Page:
Sadler’s Wells
London

June 29, 2016

Maggie Foyer

Natalia Osipova is a dancer who can deliver a performance that stays seared into your memory with an afterglow of pleasure. So there was an expectant buzz at Sadler’s Wells for this sell-out programme built around her by three eminent and varied choreographers.

The inclusion of her current partner off-stage, Sergei Polunin, famed for prodigious talent, not to mention the trouble, promised that extra spark. If the big bang didn’t happen there was still a lot of pleasure to be had from their new adventures.

Natalia Osipova, Jason Kittelberger and James O’Hara in "Qutb" Photo Alastair Muir

Natalia Osipova, Jason Kittelberger and James O’Hara in “Qutb”
Photo Alastair Muir

Sidi Larbi Cherkaoui’s Qutb offered striking visuals and fluid bodies. Metaphysical and intergalactic in theme, it opens to the image of a fiery disc beneath which a bundle of bodies move and unravel to reveal a tiny female body linking the two men. Teamed with James O’Hara and Jason Kittelberger, both dancers of effortless grace, Osipova found a new body language. She seemed most in her element in the duet with Kittelberger, a veritable tower of strength who provided a solid base from which she was able to explore new dimensions. The work has a loose, unstructured feel but, like much of Cherkaoui’s work has hidden depths.

Natalia Osipova, Sergei Polunin in "Silent Echo" Photo Bill Cooper

Natalia Osipova, Sergei Polunin in “Silent Echo”
Photo Bill Cooper

In Silent Echo, Russell Maliphant has structured a grand pas de deux in contemporary clothing with the choreographing straddling the boundary line. The dancers slipped in and out of the gloom as shards of light catch their movement before joining up in a low key duet, her soft fluidity countered by his tough muscularity. Osipova’s solo, punctuated by endless spinning, did little to capture her extraordinary gifts while Polunin almost high-jacked his. He seemed determined to squeeze in a few of the virtuosic tricks but the moments when high voltage leaps dissolved into floor work were something special. There was a lot of beauty here but it was ultimately disappointing that so much talent right across the board (including Michael Hulls lighting) hadn’t synchronised to find an epiphany moment.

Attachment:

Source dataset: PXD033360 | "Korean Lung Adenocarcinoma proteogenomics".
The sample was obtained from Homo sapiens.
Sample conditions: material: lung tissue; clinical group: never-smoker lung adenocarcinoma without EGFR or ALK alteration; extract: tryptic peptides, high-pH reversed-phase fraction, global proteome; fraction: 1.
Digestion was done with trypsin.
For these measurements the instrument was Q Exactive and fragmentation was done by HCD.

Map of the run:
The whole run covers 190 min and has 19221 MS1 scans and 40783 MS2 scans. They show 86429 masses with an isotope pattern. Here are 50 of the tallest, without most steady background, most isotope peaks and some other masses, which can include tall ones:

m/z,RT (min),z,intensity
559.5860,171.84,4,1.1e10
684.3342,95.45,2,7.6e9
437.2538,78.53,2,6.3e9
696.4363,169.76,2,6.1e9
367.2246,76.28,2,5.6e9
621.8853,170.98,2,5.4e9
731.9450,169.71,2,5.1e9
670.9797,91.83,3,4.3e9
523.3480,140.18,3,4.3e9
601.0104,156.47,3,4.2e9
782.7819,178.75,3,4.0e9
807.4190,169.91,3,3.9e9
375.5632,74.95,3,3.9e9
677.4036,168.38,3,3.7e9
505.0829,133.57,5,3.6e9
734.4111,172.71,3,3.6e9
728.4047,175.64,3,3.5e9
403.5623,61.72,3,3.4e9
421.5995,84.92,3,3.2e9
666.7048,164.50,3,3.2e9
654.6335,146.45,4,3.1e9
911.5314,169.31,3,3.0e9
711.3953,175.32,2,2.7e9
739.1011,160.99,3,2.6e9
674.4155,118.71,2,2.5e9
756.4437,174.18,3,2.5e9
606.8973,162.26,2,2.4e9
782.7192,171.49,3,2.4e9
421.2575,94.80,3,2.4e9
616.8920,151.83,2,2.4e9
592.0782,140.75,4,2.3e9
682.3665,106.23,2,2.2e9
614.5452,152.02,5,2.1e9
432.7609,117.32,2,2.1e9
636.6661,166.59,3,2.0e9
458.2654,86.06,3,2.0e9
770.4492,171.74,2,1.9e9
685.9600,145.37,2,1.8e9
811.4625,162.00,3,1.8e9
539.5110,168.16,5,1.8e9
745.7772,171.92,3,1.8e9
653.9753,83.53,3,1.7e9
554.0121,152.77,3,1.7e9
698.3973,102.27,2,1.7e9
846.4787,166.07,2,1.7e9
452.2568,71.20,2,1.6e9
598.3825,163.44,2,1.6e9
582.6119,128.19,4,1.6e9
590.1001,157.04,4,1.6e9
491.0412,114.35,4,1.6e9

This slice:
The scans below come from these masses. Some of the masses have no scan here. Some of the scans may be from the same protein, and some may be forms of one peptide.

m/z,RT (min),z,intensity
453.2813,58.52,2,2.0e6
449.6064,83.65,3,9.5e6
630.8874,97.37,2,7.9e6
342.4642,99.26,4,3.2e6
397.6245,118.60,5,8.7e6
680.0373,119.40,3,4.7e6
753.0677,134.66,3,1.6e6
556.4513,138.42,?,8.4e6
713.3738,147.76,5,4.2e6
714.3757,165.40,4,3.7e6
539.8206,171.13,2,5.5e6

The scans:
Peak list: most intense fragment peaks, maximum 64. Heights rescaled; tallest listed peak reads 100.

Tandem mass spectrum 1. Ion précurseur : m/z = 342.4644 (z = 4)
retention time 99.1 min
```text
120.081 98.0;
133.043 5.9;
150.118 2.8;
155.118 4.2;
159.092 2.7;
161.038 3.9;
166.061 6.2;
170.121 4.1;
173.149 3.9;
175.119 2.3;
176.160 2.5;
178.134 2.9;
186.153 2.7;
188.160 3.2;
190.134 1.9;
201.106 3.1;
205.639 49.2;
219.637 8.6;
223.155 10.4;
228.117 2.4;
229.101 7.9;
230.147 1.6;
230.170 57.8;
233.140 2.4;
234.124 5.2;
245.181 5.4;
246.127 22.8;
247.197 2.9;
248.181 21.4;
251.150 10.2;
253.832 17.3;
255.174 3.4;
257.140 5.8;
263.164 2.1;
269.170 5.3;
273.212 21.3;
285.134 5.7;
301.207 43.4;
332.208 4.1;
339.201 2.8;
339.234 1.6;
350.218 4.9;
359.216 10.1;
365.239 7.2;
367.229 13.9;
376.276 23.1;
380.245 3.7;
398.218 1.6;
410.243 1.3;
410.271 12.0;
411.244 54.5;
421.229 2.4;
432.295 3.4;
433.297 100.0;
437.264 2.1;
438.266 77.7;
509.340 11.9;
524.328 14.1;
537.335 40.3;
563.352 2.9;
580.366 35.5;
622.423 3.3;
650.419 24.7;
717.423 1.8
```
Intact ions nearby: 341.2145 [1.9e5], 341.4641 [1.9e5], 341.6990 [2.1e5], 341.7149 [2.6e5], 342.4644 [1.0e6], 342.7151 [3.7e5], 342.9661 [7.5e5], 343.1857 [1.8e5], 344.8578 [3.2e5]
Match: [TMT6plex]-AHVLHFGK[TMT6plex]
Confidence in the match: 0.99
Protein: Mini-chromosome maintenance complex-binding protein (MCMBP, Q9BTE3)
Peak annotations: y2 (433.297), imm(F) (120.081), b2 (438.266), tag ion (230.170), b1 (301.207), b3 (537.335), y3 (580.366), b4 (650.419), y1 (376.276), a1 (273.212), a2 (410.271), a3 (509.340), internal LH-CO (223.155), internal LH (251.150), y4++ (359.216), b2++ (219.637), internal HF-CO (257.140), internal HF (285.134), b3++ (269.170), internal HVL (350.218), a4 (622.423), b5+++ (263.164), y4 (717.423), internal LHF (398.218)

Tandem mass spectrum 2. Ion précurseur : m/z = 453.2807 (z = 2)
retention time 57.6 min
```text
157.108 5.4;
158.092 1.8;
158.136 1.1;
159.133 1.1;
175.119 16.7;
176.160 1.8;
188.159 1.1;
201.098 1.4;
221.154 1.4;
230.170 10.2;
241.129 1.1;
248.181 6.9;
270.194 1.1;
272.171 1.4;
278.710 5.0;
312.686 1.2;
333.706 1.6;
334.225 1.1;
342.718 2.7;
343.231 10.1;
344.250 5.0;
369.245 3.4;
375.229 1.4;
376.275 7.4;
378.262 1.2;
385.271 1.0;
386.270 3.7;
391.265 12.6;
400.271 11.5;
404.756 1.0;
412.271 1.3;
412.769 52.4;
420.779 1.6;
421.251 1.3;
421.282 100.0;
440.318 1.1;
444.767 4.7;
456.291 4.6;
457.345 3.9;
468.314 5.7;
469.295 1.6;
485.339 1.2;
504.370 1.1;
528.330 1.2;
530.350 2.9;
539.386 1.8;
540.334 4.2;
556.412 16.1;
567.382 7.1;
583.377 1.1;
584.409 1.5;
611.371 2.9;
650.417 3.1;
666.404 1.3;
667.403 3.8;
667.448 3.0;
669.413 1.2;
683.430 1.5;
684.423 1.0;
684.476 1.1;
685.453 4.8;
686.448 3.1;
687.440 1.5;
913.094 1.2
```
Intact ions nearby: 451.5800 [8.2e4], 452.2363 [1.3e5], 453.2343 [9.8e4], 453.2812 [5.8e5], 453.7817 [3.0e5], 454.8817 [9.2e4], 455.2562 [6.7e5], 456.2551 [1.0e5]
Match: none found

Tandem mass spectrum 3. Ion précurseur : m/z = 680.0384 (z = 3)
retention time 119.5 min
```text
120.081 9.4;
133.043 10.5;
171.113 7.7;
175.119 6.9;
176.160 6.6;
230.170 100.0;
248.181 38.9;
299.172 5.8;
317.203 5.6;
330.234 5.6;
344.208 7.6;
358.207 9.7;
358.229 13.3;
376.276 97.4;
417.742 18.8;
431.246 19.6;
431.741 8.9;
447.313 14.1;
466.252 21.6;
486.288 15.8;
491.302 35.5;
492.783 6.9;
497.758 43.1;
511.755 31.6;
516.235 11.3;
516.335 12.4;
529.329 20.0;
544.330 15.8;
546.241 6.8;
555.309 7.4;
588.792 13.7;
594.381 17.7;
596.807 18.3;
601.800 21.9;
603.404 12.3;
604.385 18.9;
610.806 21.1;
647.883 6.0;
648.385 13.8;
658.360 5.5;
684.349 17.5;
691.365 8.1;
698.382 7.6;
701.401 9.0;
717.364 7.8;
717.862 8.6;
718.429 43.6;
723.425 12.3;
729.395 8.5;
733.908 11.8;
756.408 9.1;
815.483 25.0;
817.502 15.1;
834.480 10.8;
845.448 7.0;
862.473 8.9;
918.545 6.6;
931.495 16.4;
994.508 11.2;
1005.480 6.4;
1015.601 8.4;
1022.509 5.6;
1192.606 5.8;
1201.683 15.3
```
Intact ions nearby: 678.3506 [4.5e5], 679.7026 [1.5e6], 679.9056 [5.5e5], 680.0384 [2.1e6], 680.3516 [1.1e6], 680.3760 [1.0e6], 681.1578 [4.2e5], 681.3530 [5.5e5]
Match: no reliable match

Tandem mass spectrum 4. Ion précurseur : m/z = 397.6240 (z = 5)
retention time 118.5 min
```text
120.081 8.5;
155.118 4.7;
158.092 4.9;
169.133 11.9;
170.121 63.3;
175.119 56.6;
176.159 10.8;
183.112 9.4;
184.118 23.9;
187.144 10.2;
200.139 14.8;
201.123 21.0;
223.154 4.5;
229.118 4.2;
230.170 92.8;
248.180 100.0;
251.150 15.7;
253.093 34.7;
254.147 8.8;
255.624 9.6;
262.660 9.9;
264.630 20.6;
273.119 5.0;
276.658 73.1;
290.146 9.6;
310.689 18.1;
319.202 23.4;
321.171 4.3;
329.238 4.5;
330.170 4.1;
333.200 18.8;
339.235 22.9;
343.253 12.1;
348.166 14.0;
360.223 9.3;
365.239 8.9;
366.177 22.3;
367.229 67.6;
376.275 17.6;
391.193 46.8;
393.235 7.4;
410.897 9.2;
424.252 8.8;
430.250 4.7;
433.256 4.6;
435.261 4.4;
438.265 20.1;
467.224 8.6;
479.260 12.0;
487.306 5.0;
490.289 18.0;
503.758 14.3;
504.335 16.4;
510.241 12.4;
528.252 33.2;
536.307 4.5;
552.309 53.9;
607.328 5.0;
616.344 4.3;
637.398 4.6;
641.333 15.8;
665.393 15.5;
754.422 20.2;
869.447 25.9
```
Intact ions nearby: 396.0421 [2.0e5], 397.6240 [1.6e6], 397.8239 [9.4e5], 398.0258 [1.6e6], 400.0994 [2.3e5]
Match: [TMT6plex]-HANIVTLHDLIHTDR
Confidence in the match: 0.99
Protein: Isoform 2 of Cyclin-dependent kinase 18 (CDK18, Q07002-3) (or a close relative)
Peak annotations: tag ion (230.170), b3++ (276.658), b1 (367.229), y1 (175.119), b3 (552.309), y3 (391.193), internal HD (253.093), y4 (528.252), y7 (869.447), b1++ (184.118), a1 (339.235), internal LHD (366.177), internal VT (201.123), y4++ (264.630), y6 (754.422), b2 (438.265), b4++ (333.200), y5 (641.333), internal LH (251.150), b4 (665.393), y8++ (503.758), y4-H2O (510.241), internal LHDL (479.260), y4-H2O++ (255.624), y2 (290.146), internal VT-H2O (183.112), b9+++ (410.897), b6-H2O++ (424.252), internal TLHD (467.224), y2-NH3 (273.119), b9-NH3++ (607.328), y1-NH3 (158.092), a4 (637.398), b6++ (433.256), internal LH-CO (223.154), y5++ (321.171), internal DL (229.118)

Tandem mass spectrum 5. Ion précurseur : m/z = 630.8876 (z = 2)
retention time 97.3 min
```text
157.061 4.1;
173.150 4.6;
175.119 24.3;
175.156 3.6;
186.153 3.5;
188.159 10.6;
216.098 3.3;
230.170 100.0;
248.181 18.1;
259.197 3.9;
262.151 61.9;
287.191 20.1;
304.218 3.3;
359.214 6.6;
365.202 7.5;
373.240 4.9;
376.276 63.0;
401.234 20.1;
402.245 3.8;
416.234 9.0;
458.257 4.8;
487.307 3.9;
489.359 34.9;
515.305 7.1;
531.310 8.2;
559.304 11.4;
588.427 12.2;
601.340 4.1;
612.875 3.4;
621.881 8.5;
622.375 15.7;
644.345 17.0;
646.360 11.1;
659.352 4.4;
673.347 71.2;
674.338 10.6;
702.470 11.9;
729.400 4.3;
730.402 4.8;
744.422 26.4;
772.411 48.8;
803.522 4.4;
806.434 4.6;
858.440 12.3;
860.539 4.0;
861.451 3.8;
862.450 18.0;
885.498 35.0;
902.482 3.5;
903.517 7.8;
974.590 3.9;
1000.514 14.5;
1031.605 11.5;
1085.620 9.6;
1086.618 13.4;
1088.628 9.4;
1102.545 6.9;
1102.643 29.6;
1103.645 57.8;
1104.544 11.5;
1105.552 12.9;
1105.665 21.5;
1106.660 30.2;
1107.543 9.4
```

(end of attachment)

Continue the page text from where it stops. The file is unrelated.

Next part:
Natalia Osipova, Sergei Polunin in "Run Mary Run" Photo Bill Cooper

Natalia Osipova, Sergei Polunin in “Run Mary Run”
Photo Bill Cooper

Arthur Pita’s previous work for Osipova, Facada gave her the opportunity to demonstrate her gift for offbeat comedy and his Run, Mary, Run to music of the Shangri-Las, was even more bizarre. The humour turned ghoulish as she rises from a dank mound shrouded in a grey cape and later extracts her lover. It soon brightens up thanks to a neon coloured dress and auburn beehive in truly tasteless 60s fashion and a dollop of sex, drugs and rock n’ roll (well almost). Polunin, in jeans and leather jacket grabs the chance to dance out his bad boy image assuming a James Dean look that is interesting if not iconic. Lacking a big idea, we see vignettes with choreographer and dancers all trying a bit too hard. However, the clever duet where the couple managed to fit in a few dance steps between passing fags and booze back and forth showed Pita has a way with comic dance. It was a cheerful number to round off an evening that didn’t quite hit the heights but gave a welcome change to see old favourites in new guises.

Following the London run, the tour continues:

Edinburgh Festival Theatre from 12 -14 August

Sadler’s Wells from 27 September – 1 October

New York City Centre from 10-12 November